How Humans Think about Global Warming

The Psychology of Climate Change

The Science and Scholarship of How Humans Think and Feel about Global Warming

A wealth of scholarly and scientific studies finds that fear-based appeals around climate change actually result in increased climate skepticism and fatalism among much of the public. Efforts to link current natural disasters to climate change, some studies argue, motivate liberals and environmentalists, but alienate moderates and conservatives. Some people, one study notes, “are likely to buy an SUV to help them through the erratic weather to come” for example, rather than support fuel-efficiency standards.

April 8, 2014 | Breakthrough Staff

A growing body of scholarly and scientific studies finds that fear-based appeals around climate change backfire, resulting in increased climate skepticism and fatalism among much of the public.

This post summarizes scholarly and scientific articles published in peer-reviewed publications on the psychology of climate change.

Many of the same studies indicate that liberals and conservatives respond to fear-based appeals about climate change differently. Efforts, for example, to link current natural disasters to climate change motivate liberals and environmentalists, but alienate moderates and conservatives.

On a positive note, many studies show that framing climate solutions around technological and economic progress and solutions increases belief in global warming.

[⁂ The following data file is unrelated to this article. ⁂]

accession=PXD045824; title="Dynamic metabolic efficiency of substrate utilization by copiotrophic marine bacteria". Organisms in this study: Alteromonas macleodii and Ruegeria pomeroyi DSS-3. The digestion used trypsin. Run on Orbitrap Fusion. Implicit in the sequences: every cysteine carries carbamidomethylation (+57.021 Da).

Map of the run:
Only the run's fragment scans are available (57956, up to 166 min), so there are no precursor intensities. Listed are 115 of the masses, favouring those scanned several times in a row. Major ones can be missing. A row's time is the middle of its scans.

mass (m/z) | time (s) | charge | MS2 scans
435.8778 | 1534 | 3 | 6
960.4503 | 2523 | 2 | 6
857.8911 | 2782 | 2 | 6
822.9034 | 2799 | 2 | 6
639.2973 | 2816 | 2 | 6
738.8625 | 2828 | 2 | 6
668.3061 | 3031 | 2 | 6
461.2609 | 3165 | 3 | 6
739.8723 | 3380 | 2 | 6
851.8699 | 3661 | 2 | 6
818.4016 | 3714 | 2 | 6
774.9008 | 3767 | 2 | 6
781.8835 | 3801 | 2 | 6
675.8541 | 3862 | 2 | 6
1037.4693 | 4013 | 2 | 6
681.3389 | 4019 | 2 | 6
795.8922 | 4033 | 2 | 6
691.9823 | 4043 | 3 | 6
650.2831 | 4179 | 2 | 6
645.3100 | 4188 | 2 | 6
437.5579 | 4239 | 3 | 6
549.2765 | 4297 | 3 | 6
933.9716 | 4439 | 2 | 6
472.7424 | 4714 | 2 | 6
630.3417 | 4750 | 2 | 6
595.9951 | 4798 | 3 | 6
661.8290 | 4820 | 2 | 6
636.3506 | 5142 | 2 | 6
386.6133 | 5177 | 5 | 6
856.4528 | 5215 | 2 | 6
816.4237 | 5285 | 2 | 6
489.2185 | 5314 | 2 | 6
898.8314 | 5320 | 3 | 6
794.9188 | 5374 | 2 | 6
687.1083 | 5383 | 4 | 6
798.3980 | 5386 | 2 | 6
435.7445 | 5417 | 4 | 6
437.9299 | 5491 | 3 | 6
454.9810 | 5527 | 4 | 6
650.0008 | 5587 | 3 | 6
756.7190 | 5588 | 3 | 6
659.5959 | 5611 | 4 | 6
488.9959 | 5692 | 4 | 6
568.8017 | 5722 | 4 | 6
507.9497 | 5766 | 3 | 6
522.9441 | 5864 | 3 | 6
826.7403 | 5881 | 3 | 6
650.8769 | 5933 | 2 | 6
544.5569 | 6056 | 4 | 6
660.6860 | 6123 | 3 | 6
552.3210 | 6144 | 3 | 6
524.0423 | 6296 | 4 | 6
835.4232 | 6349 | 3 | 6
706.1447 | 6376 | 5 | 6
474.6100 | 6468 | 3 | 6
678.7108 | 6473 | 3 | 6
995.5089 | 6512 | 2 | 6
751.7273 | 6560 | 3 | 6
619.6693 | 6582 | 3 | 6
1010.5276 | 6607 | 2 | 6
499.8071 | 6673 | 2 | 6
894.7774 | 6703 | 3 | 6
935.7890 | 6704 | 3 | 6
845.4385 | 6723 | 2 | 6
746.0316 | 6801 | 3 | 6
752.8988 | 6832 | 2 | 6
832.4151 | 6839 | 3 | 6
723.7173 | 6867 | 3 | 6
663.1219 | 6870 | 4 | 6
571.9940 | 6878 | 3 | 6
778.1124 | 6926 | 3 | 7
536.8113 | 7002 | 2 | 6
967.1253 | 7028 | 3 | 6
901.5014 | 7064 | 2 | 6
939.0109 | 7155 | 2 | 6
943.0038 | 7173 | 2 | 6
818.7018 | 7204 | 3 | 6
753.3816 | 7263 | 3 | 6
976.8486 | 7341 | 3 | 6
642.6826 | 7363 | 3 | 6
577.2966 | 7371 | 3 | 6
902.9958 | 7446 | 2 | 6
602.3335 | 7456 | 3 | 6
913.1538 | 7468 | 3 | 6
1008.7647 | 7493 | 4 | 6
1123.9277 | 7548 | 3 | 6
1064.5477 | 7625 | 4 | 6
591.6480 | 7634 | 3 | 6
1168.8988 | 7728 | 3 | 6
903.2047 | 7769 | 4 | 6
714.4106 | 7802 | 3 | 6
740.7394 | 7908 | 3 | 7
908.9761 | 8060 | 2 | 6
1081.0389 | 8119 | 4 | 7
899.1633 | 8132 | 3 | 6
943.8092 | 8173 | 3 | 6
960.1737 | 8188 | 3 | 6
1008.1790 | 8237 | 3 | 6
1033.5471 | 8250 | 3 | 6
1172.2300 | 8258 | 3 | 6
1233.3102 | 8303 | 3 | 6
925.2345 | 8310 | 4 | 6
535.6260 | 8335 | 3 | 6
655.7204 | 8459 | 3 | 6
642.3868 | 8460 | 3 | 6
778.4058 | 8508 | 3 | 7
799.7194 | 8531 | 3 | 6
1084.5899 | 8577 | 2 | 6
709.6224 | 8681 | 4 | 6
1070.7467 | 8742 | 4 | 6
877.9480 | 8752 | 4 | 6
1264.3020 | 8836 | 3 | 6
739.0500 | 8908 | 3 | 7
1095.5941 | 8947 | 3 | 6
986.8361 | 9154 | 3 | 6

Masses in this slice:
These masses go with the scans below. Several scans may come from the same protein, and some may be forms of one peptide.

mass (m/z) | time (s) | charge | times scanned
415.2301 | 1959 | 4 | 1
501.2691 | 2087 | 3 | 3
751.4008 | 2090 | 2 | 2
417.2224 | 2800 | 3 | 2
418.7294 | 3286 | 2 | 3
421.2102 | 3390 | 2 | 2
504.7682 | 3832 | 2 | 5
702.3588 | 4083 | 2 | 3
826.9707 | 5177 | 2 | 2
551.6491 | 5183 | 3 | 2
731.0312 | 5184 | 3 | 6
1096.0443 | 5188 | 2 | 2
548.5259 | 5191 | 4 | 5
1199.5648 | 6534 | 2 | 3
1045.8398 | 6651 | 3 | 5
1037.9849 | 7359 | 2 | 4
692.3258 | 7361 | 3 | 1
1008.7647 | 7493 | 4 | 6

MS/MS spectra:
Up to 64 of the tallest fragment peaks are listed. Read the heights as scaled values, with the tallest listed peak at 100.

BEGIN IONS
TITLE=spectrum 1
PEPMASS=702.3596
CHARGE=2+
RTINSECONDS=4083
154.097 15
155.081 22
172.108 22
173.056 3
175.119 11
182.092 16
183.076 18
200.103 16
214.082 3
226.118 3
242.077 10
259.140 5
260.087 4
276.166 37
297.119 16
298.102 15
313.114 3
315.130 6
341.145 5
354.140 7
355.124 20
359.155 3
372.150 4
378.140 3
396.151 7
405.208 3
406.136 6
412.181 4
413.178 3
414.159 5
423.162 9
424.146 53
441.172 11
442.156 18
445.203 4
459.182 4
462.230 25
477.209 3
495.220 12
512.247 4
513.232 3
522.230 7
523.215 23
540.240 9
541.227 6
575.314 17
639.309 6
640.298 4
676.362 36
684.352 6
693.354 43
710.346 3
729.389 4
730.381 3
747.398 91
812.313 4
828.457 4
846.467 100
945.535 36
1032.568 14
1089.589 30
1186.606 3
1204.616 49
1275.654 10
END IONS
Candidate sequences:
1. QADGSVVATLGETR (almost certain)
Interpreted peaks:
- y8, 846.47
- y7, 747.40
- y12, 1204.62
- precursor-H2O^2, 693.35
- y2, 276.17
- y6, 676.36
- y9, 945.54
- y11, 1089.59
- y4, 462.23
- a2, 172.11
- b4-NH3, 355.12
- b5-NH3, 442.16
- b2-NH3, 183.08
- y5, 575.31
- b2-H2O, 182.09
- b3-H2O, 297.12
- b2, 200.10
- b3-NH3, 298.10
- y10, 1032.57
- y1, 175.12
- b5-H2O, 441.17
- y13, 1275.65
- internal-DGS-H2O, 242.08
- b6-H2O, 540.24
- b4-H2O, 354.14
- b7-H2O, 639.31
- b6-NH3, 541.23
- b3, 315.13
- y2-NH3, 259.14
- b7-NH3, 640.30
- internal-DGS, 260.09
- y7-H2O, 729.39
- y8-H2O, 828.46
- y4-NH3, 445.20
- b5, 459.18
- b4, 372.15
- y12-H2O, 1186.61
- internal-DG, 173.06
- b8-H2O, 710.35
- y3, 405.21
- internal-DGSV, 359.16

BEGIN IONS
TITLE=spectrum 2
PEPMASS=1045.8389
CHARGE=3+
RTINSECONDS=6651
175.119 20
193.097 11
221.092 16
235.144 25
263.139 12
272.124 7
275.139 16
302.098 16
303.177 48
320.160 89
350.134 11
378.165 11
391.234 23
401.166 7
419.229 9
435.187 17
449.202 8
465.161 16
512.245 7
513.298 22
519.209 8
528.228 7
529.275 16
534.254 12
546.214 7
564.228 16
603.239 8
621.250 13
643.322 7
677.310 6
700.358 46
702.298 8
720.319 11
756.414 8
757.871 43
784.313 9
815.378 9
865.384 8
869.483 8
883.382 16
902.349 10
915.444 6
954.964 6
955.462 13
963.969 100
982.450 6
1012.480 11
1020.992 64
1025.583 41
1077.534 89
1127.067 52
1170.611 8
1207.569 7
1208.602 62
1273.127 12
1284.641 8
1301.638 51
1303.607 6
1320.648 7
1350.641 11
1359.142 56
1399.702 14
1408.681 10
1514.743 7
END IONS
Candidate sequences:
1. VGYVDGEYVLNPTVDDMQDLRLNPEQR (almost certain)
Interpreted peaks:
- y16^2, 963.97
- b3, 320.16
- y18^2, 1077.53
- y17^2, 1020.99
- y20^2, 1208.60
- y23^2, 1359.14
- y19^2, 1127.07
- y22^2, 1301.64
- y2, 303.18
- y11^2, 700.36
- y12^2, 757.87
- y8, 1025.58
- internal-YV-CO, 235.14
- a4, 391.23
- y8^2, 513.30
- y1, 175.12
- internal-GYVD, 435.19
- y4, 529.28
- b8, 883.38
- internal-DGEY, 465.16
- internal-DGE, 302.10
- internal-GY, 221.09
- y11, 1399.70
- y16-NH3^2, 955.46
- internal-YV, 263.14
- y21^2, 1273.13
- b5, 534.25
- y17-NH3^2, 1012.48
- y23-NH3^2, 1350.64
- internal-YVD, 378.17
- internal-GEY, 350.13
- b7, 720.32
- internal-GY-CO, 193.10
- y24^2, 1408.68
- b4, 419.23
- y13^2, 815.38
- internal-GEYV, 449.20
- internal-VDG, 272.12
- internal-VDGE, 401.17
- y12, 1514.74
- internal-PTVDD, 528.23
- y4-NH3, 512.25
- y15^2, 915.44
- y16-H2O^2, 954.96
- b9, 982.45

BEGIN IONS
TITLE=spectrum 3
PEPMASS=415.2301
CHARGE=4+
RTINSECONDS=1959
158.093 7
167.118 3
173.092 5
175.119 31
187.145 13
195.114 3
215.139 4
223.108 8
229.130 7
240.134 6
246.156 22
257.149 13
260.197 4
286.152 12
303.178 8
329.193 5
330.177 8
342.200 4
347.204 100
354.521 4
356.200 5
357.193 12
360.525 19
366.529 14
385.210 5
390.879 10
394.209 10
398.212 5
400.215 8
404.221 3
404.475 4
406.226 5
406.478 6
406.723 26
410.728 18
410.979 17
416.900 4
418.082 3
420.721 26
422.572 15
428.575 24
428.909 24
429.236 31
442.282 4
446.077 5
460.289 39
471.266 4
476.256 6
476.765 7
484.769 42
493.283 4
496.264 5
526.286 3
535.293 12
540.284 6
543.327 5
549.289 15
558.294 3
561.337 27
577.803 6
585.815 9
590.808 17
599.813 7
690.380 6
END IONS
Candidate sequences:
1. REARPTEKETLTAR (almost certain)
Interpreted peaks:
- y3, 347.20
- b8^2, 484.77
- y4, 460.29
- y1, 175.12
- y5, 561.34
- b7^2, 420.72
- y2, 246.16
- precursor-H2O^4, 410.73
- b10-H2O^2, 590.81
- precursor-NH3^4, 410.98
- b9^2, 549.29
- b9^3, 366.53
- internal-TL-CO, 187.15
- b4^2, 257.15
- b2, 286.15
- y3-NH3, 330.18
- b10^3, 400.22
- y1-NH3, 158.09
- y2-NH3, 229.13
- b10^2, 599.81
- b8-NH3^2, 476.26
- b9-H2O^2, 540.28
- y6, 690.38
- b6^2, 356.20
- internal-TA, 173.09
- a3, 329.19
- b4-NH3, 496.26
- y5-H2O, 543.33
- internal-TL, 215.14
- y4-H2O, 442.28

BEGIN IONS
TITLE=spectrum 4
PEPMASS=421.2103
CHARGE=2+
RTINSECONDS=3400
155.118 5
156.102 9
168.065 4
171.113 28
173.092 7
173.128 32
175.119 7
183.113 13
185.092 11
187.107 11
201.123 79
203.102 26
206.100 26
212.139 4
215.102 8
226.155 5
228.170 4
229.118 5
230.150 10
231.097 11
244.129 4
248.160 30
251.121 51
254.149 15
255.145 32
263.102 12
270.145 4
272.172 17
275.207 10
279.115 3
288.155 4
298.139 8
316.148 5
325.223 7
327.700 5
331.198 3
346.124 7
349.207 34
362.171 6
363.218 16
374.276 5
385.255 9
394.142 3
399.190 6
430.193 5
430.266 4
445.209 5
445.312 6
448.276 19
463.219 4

Climate Skeptics Swayed By Solutions, Not More Climate Science

Promoting pro-environmental action in climate change deniers

Why, despite overwhelming scientific evidence, do we still ignore climate change? And what does it need for us to become fully convinced of what we already know?

George Marshall’s search for the answers brings him face to face with Nobel Prize-winning psychologists and the activists of the Texas Tea Party; the world’s leading climate scientists and the people who denounce them; liberal environmentalists and conservative evangelicals.

Along the way his research raised other intriguing questions:

  • Why do most people never talk about climate change, even people with personal experience of extreme record breaking weather?
  • Why did scientists, normally the most trusted professionals in our society, become distrusted, hated, and the targets for violent abuse?
  • Why do the people who say climate change is too uncertain become more agitated about the threats of cell phones, meteorite strikes or alien invasion?
  • Why does having children make people less concerned about climate change not more?
  • And, why is Shell Oil so much more concerned about the threat posed by its slippery floors than the threats posed by its products?

Don’t Even Think About It argues that the answers to these questions do not lie in the things that make us different and drive us apart, but rather in what we all share: how our human brains are wired, our evolutionary origins, our perceptions of threats, our cognitive blindspots, our love of storytelling, our fear of death, and our deepest instincts to defend our family and tribe.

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About arnulfo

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